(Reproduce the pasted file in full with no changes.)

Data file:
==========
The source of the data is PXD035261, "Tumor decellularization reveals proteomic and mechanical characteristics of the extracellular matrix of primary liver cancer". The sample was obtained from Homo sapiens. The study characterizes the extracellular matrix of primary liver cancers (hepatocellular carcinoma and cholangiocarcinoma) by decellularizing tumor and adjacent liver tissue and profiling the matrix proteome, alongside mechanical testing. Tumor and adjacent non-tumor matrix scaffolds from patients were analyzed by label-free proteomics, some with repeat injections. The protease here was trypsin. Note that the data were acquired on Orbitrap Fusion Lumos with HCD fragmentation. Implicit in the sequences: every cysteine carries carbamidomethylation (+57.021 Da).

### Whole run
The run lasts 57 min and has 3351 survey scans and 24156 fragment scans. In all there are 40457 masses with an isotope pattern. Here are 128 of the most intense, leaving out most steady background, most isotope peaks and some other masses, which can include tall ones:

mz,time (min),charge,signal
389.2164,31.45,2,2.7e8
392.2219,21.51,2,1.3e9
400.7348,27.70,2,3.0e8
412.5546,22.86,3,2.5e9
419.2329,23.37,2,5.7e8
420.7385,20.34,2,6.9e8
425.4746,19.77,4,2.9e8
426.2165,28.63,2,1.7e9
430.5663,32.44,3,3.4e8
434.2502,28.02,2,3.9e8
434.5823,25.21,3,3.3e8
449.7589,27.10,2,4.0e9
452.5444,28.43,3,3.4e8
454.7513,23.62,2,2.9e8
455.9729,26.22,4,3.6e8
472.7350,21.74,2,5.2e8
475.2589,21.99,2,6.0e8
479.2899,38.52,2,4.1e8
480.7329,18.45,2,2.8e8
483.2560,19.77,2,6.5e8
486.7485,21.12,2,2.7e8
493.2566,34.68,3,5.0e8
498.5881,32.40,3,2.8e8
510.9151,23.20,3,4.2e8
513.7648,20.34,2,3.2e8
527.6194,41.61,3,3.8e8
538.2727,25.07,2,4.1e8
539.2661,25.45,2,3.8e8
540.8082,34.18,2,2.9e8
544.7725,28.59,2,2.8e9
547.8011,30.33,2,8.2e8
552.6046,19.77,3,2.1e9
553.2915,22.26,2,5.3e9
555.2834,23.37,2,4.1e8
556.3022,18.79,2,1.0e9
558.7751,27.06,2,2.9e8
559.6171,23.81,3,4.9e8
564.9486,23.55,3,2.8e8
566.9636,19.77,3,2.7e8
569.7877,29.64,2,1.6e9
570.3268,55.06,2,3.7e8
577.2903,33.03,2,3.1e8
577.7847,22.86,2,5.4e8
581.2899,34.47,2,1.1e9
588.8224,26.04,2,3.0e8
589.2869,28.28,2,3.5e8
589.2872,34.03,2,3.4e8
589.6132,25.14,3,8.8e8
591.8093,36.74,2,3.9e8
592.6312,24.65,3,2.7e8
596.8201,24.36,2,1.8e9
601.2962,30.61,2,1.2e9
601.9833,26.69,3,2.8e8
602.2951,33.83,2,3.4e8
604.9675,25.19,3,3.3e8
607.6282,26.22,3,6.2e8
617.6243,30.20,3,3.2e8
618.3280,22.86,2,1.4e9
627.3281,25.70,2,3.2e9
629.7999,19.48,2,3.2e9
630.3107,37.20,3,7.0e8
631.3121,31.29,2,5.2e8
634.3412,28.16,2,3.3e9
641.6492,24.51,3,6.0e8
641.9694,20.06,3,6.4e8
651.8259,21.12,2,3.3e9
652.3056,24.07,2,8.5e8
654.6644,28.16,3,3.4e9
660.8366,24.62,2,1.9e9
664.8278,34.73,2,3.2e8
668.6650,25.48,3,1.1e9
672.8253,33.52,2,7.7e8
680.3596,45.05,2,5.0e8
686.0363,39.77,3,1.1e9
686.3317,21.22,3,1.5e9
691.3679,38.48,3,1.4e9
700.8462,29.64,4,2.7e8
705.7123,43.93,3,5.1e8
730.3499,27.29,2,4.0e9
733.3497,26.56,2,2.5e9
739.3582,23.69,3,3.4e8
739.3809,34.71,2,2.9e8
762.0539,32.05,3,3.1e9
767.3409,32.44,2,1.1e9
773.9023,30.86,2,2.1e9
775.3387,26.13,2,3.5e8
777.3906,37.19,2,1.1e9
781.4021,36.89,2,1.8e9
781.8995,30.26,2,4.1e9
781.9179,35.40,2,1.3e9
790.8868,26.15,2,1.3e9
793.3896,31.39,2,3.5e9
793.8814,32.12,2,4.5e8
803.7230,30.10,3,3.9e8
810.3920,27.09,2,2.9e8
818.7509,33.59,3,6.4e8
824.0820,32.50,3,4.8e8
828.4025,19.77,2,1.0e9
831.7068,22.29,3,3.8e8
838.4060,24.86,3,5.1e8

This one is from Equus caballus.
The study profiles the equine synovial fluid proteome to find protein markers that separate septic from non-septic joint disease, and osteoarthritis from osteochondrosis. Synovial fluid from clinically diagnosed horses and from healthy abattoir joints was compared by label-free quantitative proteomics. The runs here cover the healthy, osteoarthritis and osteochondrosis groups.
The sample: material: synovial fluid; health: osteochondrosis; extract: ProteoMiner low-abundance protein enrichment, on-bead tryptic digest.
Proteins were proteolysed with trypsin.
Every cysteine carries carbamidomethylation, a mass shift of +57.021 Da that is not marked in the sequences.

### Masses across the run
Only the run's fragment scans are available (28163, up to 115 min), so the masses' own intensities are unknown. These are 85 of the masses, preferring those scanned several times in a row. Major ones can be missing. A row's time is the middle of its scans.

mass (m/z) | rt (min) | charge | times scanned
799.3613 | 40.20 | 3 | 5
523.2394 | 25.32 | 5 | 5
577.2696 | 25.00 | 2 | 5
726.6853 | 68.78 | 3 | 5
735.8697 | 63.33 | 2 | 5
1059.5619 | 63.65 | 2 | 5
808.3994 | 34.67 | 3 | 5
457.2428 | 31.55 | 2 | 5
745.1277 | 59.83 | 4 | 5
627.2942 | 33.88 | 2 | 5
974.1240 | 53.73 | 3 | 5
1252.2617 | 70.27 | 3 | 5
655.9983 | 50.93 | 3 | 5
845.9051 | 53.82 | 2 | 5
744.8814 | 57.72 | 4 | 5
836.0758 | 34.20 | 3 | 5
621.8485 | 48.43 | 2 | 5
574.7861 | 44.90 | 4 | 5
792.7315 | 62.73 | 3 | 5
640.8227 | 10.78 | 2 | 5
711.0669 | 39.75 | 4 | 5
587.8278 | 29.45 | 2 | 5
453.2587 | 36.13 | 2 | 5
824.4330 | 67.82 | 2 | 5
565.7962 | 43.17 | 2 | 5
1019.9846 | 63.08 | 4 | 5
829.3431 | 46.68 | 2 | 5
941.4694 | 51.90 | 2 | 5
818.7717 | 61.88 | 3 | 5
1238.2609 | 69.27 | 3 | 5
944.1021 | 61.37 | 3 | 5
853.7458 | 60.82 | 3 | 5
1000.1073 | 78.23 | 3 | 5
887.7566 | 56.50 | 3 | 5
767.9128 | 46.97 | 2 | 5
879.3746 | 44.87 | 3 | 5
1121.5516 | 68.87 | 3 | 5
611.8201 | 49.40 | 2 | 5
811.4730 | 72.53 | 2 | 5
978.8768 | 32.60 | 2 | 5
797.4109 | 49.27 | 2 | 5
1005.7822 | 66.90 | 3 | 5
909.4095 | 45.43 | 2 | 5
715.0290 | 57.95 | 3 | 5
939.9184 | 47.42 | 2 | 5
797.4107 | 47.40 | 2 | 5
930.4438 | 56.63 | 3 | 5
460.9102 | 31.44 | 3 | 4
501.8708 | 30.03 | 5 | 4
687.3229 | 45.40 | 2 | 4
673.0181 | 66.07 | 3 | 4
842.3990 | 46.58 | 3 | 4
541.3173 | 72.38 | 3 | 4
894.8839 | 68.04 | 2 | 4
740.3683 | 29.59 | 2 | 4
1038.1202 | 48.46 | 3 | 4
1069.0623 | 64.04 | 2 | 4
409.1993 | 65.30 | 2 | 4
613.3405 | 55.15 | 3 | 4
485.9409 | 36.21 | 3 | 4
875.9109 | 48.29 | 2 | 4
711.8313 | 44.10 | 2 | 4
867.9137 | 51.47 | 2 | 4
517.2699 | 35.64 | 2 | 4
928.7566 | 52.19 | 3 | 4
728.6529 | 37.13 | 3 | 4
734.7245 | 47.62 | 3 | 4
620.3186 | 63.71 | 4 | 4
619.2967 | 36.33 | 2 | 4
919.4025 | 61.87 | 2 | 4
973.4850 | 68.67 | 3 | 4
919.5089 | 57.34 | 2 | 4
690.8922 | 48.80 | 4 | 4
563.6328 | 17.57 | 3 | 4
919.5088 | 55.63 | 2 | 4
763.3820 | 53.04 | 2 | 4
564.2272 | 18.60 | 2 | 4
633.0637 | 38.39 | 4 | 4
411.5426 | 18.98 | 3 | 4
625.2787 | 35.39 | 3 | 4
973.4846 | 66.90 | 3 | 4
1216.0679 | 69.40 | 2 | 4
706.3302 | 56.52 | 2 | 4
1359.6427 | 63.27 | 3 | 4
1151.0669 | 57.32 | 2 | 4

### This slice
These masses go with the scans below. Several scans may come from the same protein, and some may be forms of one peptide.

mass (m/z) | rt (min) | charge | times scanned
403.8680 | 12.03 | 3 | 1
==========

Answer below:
The source of the data is PXD035261, "Tumor decellularization reveals proteomic and mechanical characteristics of the extracellular matrix of primary liver cancer". The sample was obtained from Homo sapiens. The study characterizes the extracellular matrix of primary liver cancers (hepatocellular carcinoma and cholangiocarcinoma) by decellularizing tumor and adjacent liver tissue and profiling the matrix proteome, alongside mechanical testing. Tumor and adjacent non-tumor matrix scaffolds from patients were analyzed by label-free proteomics, some with repeat injections. The protease here was trypsin. Note that the data were acquired on Orbitrap Fusion Lumos with HCD fragmentation. Implicit in the sequences: every cysteine carries carbamidomethylation (+57.021 Da).

### Whole run
The run lasts 57 min and has 3351 survey scans and 24156 fragment scans. In all there are 40457 masses with an isotope pattern. Here are 128 of the most intense, leaving out most steady background, most isotope peaks and some other masses, which can include tall ones:

mz,time (min),charge,signal
389.2164,31.45,2,2.7e8
392.2219,21.51,2,1.3e9
400.7348,27.70,2,3.0e8
412.5546,22.86,3,2.5e9
419.2329,23.37,2,5.7e8
420.7385,20.34,2,6.9e8
425.4746,19.77,4,2.9e8
426.2165,28.63,2,1.7e9
430.5663,32.44,3,3.4e8
434.2502,28.02,2,3.9e8
434.5823,25.21,3,3.3e8
449.7589,27.10,2,4.0e9
452.5444,28.43,3,3.4e8
454.7513,23.62,2,2.9e8
455.9729,26.22,4,3.6e8
472.7350,21.74,2,5.2e8
475.2589,21.99,2,6.0e8
479.2899,38.52,2,4.1e8
480.7329,18.45,2,2.8e8
483.2560,19.77,2,6.5e8
486.7485,21.12,2,2.7e8
493.2566,34.68,3,5.0e8
498.5881,32.40,3,2.8e8
510.9151,23.20,3,4.2e8
513.7648,20.34,2,3.2e8
527.6194,41.61,3,3.8e8
538.2727,25.07,2,4.1e8
539.2661,25.45,2,3.8e8
540.8082,34.18,2,2.9e8
544.7725,28.59,2,2.8e9
547.8011,30.33,2,8.2e8
552.6046,19.77,3,2.1e9
553.2915,22.26,2,5.3e9
555.2834,23.37,2,4.1e8
556.3022,18.79,2,1.0e9
558.7751,27.06,2,2.9e8
559.6171,23.81,3,4.9e8
564.9486,23.55,3,2.8e8
566.9636,19.77,3,2.7e8
569.7877,29.64,2,1.6e9
570.3268,55.06,2,3.7e8
577.2903,33.03,2,3.1e8
577.7847,22.86,2,5.4e8
581.2899,34.47,2,1.1e9
588.8224,26.04,2,3.0e8
589.2869,28.28,2,3.5e8
589.2872,34.03,2,3.4e8
589.6132,25.14,3,8.8e8
591.8093,36.74,2,3.9e8
592.6312,24.65,3,2.7e8
596.8201,24.36,2,1.8e9
601.2962,30.61,2,1.2e9
601.9833,26.69,3,2.8e8
602.2951,33.83,2,3.4e8
604.9675,25.19,3,3.3e8
607.6282,26.22,3,6.2e8
617.6243,30.20,3,3.2e8
618.3280,22.86,2,1.4e9
627.3281,25.70,2,3.2e9
629.7999,19.48,2,3.2e9
630.3107,37.20,3,7.0e8
631.3121,31.29,2,5.2e8
634.3412,28.16,2,3.3e9
641.6492,24.51,3,6.0e8
641.9694,20.06,3,6.4e8
651.8259,21.12,2,3.3e9
652.3056,24.07,2,8.5e8
654.6644,28.16,3,3.4e9
660.8366,24.62,2,1.9e9
664.8278,34.73,2,3.2e8
668.6650,25.48,3,1.1e9
672.8253,33.52,2,7.7e8
680.3596,45.05,2,5.0e8
686.0363,39.77,3,1.1e9
686.3317,21.22,3,1.5e9
691.3679,38.48,3,1.4e9
700.8462,29.64,4,2.7e8
705.7123,43.93,3,5.1e8
730.3499,27.29,2,4.0e9
733.3497,26.56,2,2.5e9
739.3582,23.69,3,3.4e8
739.3809,34.71,2,2.9e8
762.0539,32.05,3,3.1e9
767.3409,32.44,2,1.1e9
773.9023,30.86,2,2.1e9
775.3387,26.13,2,3.5e8
777.3906,37.19,2,1.1e9
781.4021,36.89,2,1.8e9
781.8995,30.26,2,4.1e9
781.9179,35.40,2,1.3e9
790.8868,26.15,2,1.3e9
793.3896,31.39,2,3.5e9
793.8814,32.12,2,4.5e8
803.7230,30.10,3,3.9e8
810.3920,27.09,2,2.9e8
818.7509,33.59,3,6.4e8
824.0820,32.50,3,4.8e8
828.4025,19.77,2,1.0e9
831.7068,22.29,3,3.8e8
838.4060,24.86,3,5.1e8

This one is from Equus caballus.
The study profiles the equine synovial fluid proteome to find protein markers that separate septic from non-septic joint disease, and osteoarthritis from osteochondrosis. Synovial fluid from clinically diagnosed horses and from healthy abattoir joints was compared by label-free quantitative proteomics. The runs here cover the healthy, osteoarthritis and osteochondrosis groups.
The sample: material: synovial fluid; health: osteochondrosis; extract: ProteoMiner low-abundance protein enrichment, on-bead tryptic digest.
Proteins were proteolysed with trypsin.
Every cysteine carries carbamidomethylation, a mass shift of +57.021 Da that is not marked in the sequences.

### Masses across the run
Only the run's fragment scans are available (28163, up to 115 min), so the masses' own intensities are unknown. These are 85 of the masses, preferring those scanned several times in a row. Major ones can be missing. A row's time is the middle of its scans.

mass (m/z) | rt (min) | charge | times scanned
799.3613 | 40.20 | 3 | 5
523.2394 | 25.32 | 5 | 5
577.2696 | 25.00 | 2 | 5
726.6853 | 68.78 | 3 | 5
735.8697 | 63.33 | 2 | 5
1059.5619 | 63.65 | 2 | 5
808.3994 | 34.67 | 3 | 5
457.2428 | 31.55 | 2 | 5
745.1277 | 59.83 | 4 | 5
627.2942 | 33.88 | 2 | 5
974.1240 | 53.73 | 3 | 5
1252.2617 | 70.27 | 3 | 5
655.9983 | 50.93 | 3 | 5
845.9051 | 53.82 | 2 | 5
744.8814 | 57.72 | 4 | 5
836.0758 | 34.20 | 3 | 5
621.8485 | 48.43 | 2 | 5
574.7861 | 44.90 | 4 | 5
792.7315 | 62.73 | 3 | 5
640.8227 | 10.78 | 2 | 5
711.0669 | 39.75 | 4 | 5
587.8278 | 29.45 | 2 | 5
453.2587 | 36.13 | 2 | 5
824.4330 | 67.82 | 2 | 5
565.7962 | 43.17 | 2 | 5
1019.9846 | 63.08 | 4 | 5
829.3431 | 46.68 | 2 | 5
941.4694 | 51.90 | 2 | 5
818.7717 | 61.88 | 3 | 5
1238.2609 | 69.27 | 3 | 5
944.1021 | 61.37 | 3 | 5
853.7458 | 60.82 | 3 | 5
1000.1073 | 78.23 | 3 | 5
887.7566 | 56.50 | 3 | 5
767.9128 | 46.97 | 2 | 5
879.3746 | 44.87 | 3 | 5
1121.5516 | 68.87 | 3 | 5
611.8201 | 49.40 | 2 | 5
811.4730 | 72.53 | 2 | 5
978.8768 | 32.60 | 2 | 5
797.4109 | 49.27 | 2 | 5
1005.7822 | 66.90 | 3 | 5
909.4095 | 45.43 | 2 | 5
715.0290 | 57.95 | 3 | 5
939.9184 | 47.42 | 2 | 5
797.4107 | 47.40 | 2 | 5
930.4438 | 56.63 | 3 | 5
460.9102 | 31.44 | 3 | 4
501.8708 | 30.03 | 5 | 4
687.3229 | 45.40 | 2 | 4
673.0181 | 66.07 | 3 | 4
842.3990 | 46.58 | 3 | 4
541.3173 | 72.38 | 3 | 4
894.8839 | 68.04 | 2 | 4
740.3683 | 29.59 | 2 | 4
1038.1202 | 48.46 | 3 | 4
1069.0623 | 64.04 | 2 | 4
409.1993 | 65.30 | 2 | 4
613.3405 | 55.15 | 3 | 4
485.9409 | 36.21 | 3 | 4
875.9109 | 48.29 | 2 | 4
711.8313 | 44.10 | 2 | 4
867.9137 | 51.47 | 2 | 4
517.2699 | 35.64 | 2 | 4
928.7566 | 52.19 | 3 | 4
728.6529 | 37.13 | 3 | 4
734.7245 | 47.62 | 3 | 4
620.3186 | 63.71 | 4 | 4
619.2967 | 36.33 | 2 | 4
919.4025 | 61.87 | 2 | 4
973.4850 | 68.67 | 3 | 4
919.5089 | 57.34 | 2 | 4
690.8922 | 48.80 | 4 | 4
563.6328 | 17.57 | 3 | 4
919.5088 | 55.63 | 2 | 4
763.3820 | 53.04 | 2 | 4
564.2272 | 18.60 | 2 | 4
633.0637 | 38.39 | 4 | 4
411.5426 | 18.98 | 3 | 4
625.2787 | 35.39 | 3 | 4
973.4846 | 66.90 | 3 | 4
1216.0679 | 69.40 | 2 | 4
706.3302 | 56.52 | 2 | 4
1359.6427 | 63.27 | 3 | 4
1151.0669 | 57.32 | 2 | 4

### This slice
These masses go with the scans below. Several scans may come from the same protein, and some may be forms of one peptide.

mass (m/z) | rt (min) | charge | times scanned
403.8680 | 12.03 | 3 | 1